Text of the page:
The primary goal of lean manufacturing is to eliminate waste, (anything that doesn’t add value from a customer perspective), and inventory falls within that scope. So essentially lean inventory management best practices are focused on reducing inventory levels to zero. A worthy goal, but impractical to say the least.
However, lean warehouse management techniques present a tremendous opportunity to significantly increase production efficiencies and deliver better quality products at a lower cost. And these principles can be applied equally well to the smaller manufacturing enterprise as they can be to the large.
Inventory Is Waste
The lean manufacturing philosophy identifies seven wastes, of which inventory is one of those. Inventory either adds value (VA) or doesn’t add value (NVA). It adds value when it’s on the move through the production process from receiving to outbound distribution as a finished good. If at any time it stops, for example as a result of a quality rejection causing a production line disruption, then inventory just sits motionless. At this point, it is NVA and becomes a cost burden.
So the objective of deploying lean manufacturing management software is to ensure that your inventory keeps moving! Below are four lean inventory management best practices that help to keep inventory at optimal levels.
1 – Maintain Accurate Inventory Records
Establishing real-time inventory visibility and accuracy requires a computer-based system such as ERP software. In addition, using barcode scanners has been proven to significantly reduce errors prevalent with manual techniques. This kind of system enables a much more granular and timely approach to inventory tracking.
Whereas before, tracking and reporting purchase receipts, movement of raw materials to production, finished goods from production to stock, and finished goods to the customer, would have been sufficient. But now, a manufacturing inventory management ERP software in combination with barcode scanning can accurately track inventory promptly at many more points in the journey from supplier to customer. For example, inventory at receiving, on the move, at specific locations, at appropriate points on the production line, at inspection points, and in shipping can all be tracked for greater visibility and accuracy. Errors and delays can also be identified much faster.
2 – Make Partners of Your Suppliers
Purchasing will always be looking for the best deals from suppliers. Sometimes this leads to overstock situations because the purchasing department has secured quantity discounts, which has the additional benefit of lower freight costs (fewer shipments).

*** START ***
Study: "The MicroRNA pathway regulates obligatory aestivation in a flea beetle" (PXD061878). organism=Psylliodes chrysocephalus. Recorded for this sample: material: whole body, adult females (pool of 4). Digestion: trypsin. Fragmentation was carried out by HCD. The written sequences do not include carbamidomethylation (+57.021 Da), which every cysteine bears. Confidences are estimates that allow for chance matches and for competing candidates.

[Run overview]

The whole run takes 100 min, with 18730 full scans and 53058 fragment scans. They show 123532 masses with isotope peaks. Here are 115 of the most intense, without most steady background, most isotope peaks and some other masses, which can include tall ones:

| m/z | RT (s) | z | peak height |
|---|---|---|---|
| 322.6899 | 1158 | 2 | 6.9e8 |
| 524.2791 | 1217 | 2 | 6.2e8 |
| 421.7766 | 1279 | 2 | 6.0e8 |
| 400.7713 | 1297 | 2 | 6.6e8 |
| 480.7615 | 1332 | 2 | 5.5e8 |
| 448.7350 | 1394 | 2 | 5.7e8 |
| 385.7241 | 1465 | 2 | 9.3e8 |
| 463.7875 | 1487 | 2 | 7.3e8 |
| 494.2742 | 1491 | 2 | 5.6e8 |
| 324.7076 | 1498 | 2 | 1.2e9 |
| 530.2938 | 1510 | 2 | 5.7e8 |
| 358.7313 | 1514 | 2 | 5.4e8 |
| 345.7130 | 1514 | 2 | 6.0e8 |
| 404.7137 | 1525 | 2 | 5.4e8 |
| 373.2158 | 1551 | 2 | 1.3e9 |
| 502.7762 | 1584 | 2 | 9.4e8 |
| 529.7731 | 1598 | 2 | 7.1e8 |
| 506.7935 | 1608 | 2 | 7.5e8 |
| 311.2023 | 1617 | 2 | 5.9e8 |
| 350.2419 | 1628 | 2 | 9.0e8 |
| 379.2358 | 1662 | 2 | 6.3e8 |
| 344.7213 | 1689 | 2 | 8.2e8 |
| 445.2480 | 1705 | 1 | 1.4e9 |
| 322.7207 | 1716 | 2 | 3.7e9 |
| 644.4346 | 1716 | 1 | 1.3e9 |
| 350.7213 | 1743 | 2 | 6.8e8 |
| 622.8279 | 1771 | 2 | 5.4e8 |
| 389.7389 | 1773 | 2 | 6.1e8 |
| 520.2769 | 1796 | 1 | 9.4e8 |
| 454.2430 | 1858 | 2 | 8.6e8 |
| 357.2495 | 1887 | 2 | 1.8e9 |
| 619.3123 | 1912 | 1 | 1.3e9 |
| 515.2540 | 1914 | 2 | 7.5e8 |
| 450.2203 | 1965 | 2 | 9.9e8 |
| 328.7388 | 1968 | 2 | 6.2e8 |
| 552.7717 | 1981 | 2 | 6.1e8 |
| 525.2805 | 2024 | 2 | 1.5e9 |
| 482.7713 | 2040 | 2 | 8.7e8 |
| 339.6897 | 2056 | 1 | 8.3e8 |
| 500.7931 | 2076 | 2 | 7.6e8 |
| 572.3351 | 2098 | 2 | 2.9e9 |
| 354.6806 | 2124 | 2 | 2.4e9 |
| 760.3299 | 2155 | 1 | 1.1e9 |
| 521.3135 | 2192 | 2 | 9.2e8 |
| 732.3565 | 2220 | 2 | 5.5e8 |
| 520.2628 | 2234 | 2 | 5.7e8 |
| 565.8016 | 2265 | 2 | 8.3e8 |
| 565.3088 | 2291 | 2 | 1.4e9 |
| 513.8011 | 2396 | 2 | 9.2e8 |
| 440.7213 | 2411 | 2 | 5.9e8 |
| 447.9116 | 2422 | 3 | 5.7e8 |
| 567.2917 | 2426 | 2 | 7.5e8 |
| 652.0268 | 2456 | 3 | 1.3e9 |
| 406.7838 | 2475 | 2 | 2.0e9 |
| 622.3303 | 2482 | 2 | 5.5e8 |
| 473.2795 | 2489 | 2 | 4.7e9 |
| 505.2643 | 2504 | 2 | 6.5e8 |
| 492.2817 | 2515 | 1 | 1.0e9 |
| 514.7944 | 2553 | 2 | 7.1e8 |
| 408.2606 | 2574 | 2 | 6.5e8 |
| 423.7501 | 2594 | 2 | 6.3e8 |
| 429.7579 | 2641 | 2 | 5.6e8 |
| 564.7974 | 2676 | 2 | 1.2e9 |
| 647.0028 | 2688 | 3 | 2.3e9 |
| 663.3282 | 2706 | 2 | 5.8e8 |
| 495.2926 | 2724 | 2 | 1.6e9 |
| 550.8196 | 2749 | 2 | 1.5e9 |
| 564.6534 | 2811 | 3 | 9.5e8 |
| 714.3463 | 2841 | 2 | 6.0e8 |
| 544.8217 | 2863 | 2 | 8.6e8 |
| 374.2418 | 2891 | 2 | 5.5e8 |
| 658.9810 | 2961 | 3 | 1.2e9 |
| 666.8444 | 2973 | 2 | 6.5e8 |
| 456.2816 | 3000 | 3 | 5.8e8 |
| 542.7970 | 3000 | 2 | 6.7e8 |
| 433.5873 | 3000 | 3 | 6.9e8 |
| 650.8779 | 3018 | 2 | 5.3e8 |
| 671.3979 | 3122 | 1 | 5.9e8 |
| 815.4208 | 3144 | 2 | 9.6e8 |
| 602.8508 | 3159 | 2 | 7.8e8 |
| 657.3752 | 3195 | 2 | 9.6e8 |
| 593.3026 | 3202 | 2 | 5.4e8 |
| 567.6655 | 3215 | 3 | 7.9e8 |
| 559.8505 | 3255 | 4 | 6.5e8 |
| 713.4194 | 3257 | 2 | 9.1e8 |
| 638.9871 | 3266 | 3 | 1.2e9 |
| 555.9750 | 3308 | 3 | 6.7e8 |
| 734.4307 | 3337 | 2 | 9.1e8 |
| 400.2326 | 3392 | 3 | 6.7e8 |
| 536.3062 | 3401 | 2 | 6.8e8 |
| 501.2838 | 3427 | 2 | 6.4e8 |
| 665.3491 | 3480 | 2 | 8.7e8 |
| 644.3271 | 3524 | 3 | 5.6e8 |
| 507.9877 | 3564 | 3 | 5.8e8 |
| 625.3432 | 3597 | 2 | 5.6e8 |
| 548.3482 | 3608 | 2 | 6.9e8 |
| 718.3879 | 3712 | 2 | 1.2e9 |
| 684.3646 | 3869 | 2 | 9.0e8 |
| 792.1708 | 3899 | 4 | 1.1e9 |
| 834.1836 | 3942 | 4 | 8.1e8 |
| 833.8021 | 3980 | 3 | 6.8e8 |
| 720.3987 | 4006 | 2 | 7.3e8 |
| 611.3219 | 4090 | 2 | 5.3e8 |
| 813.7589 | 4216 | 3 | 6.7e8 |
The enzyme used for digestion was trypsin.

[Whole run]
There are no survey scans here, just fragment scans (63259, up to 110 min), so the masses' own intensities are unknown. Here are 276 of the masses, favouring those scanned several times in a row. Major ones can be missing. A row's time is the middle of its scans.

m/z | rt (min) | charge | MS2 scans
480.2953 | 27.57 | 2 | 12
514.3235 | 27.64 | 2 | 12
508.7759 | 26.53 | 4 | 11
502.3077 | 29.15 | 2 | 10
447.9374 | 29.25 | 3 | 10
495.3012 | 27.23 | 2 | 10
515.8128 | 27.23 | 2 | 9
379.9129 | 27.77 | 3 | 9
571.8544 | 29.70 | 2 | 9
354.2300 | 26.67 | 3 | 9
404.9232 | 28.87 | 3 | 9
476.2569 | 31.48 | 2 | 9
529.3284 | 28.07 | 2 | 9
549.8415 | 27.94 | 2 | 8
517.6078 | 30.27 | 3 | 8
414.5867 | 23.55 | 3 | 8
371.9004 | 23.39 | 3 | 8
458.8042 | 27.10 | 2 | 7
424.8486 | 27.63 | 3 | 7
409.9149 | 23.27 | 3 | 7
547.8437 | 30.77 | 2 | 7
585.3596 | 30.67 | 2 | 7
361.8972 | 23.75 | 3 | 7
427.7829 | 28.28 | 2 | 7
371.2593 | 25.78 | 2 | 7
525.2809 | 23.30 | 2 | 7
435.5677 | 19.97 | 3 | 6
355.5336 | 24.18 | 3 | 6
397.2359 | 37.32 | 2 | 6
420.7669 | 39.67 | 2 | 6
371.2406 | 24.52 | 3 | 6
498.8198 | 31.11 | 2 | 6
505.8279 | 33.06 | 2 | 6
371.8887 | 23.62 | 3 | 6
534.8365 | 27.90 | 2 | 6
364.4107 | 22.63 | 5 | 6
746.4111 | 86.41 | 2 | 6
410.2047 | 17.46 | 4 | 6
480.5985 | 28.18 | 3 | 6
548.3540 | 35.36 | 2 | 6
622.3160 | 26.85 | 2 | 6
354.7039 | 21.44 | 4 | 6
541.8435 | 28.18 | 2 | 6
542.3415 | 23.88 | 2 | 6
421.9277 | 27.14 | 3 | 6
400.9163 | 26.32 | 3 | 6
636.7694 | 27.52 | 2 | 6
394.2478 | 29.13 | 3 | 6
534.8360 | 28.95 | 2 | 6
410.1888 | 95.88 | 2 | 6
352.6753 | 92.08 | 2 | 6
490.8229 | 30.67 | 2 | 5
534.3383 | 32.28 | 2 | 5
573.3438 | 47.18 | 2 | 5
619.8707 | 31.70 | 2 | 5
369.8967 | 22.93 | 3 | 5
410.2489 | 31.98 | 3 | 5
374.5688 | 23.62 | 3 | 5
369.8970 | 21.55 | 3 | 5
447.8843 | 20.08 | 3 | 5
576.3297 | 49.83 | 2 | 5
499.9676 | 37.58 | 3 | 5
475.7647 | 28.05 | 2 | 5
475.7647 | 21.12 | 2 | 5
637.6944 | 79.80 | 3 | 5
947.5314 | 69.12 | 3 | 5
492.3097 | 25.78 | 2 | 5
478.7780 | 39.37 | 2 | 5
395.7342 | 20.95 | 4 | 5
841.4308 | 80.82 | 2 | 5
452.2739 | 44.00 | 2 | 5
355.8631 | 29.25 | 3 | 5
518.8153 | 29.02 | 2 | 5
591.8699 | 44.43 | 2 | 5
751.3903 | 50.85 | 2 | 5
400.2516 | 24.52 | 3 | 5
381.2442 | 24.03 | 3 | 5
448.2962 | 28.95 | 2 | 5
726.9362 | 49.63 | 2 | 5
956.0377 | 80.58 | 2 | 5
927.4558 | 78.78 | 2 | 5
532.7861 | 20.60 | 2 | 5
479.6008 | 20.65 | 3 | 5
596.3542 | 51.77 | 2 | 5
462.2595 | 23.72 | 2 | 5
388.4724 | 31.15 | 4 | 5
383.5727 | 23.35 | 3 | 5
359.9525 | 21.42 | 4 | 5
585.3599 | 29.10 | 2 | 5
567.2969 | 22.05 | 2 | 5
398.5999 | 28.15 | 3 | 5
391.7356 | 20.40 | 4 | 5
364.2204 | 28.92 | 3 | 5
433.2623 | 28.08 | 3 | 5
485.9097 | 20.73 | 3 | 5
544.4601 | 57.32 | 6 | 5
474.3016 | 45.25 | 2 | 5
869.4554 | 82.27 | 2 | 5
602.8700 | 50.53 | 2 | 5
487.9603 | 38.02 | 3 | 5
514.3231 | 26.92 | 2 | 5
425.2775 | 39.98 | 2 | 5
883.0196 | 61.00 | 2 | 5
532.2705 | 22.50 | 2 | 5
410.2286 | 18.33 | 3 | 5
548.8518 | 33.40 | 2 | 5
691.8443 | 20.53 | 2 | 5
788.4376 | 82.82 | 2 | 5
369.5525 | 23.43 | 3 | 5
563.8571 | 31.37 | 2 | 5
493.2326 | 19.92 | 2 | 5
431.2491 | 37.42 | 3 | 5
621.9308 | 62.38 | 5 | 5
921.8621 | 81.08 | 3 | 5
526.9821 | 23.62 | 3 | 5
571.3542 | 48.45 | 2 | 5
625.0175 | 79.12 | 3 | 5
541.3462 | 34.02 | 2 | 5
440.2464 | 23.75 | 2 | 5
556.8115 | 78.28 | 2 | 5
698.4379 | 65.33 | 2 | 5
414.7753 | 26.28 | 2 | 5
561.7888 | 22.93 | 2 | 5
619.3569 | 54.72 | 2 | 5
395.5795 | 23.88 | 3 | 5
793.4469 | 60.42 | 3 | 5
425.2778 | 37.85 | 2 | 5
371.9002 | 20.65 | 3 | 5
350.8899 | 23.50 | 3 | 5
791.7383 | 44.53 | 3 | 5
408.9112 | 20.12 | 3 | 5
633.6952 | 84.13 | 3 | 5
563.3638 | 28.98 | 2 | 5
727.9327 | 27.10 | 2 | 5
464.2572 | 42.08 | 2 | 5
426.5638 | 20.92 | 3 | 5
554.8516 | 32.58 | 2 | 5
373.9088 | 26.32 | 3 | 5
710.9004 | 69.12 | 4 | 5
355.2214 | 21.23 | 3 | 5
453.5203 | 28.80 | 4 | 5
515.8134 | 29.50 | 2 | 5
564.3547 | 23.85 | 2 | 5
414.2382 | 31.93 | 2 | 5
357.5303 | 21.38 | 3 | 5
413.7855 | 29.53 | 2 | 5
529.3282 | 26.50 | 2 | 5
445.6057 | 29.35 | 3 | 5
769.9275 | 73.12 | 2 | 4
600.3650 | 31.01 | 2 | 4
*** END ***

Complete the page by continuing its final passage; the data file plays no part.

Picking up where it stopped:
Certainly, your suppliers want to sell you as much as they possibly can in one order however they value stability, regular guaranteed orders, and long-term relationships more. The key is to collaborate with the supplier and share your production schedule to receive regular smaller shipments and shorter lead times. If the supplier benefits profitably from this arrangement they will become a partner.
3 – Keep a Safety Stock
A safety stock serves as a buffer between you and your suppliers and between you and any unexpected production glitches or disruptions. Many factors can cause the need to pull inventory from the safety stock, late delivery from a supplier, inventory errors, higher-than-expected rejection rates, or higher usage.
The key is to ensure the safety stock is maintained at the right level. This can be done with a historical analysis of stock-out situations. How many times did stock-outs occur and how much safety stock was used each time? Keep in mind that safety stock is required for basic raw materials, work in process, and finished goods.
4 – Implement a Cycle Counting Program
An aggressive cycle counting program is essential to improve inventory management in a manufacturing company along with inventory record accuracy. An ERP system can maintain accurate records, but it is dependent on its input which is why cycle counting is the perfect complement. Inventory optimization techniques must focus on identifying and eliminating any source of error as quickly as possible.
If you haven’t implemented best practices already, a comprehensive audit of your manufacturing processes will reveal numerous opportunities to better manage your inventory flow. Applying these best practices will enable inventory reduction over time, shortened production cycles, and much less waste. They will also help to increase customer service levels, efficiency, and profitability. There is no time like the present to start implementing them!
So how do you improve inventory management in your manufacturing business? If you want to learn more about Inventory Management Best Practices, watch our on-demand webinar on Implementing Inventory Management Best Practices.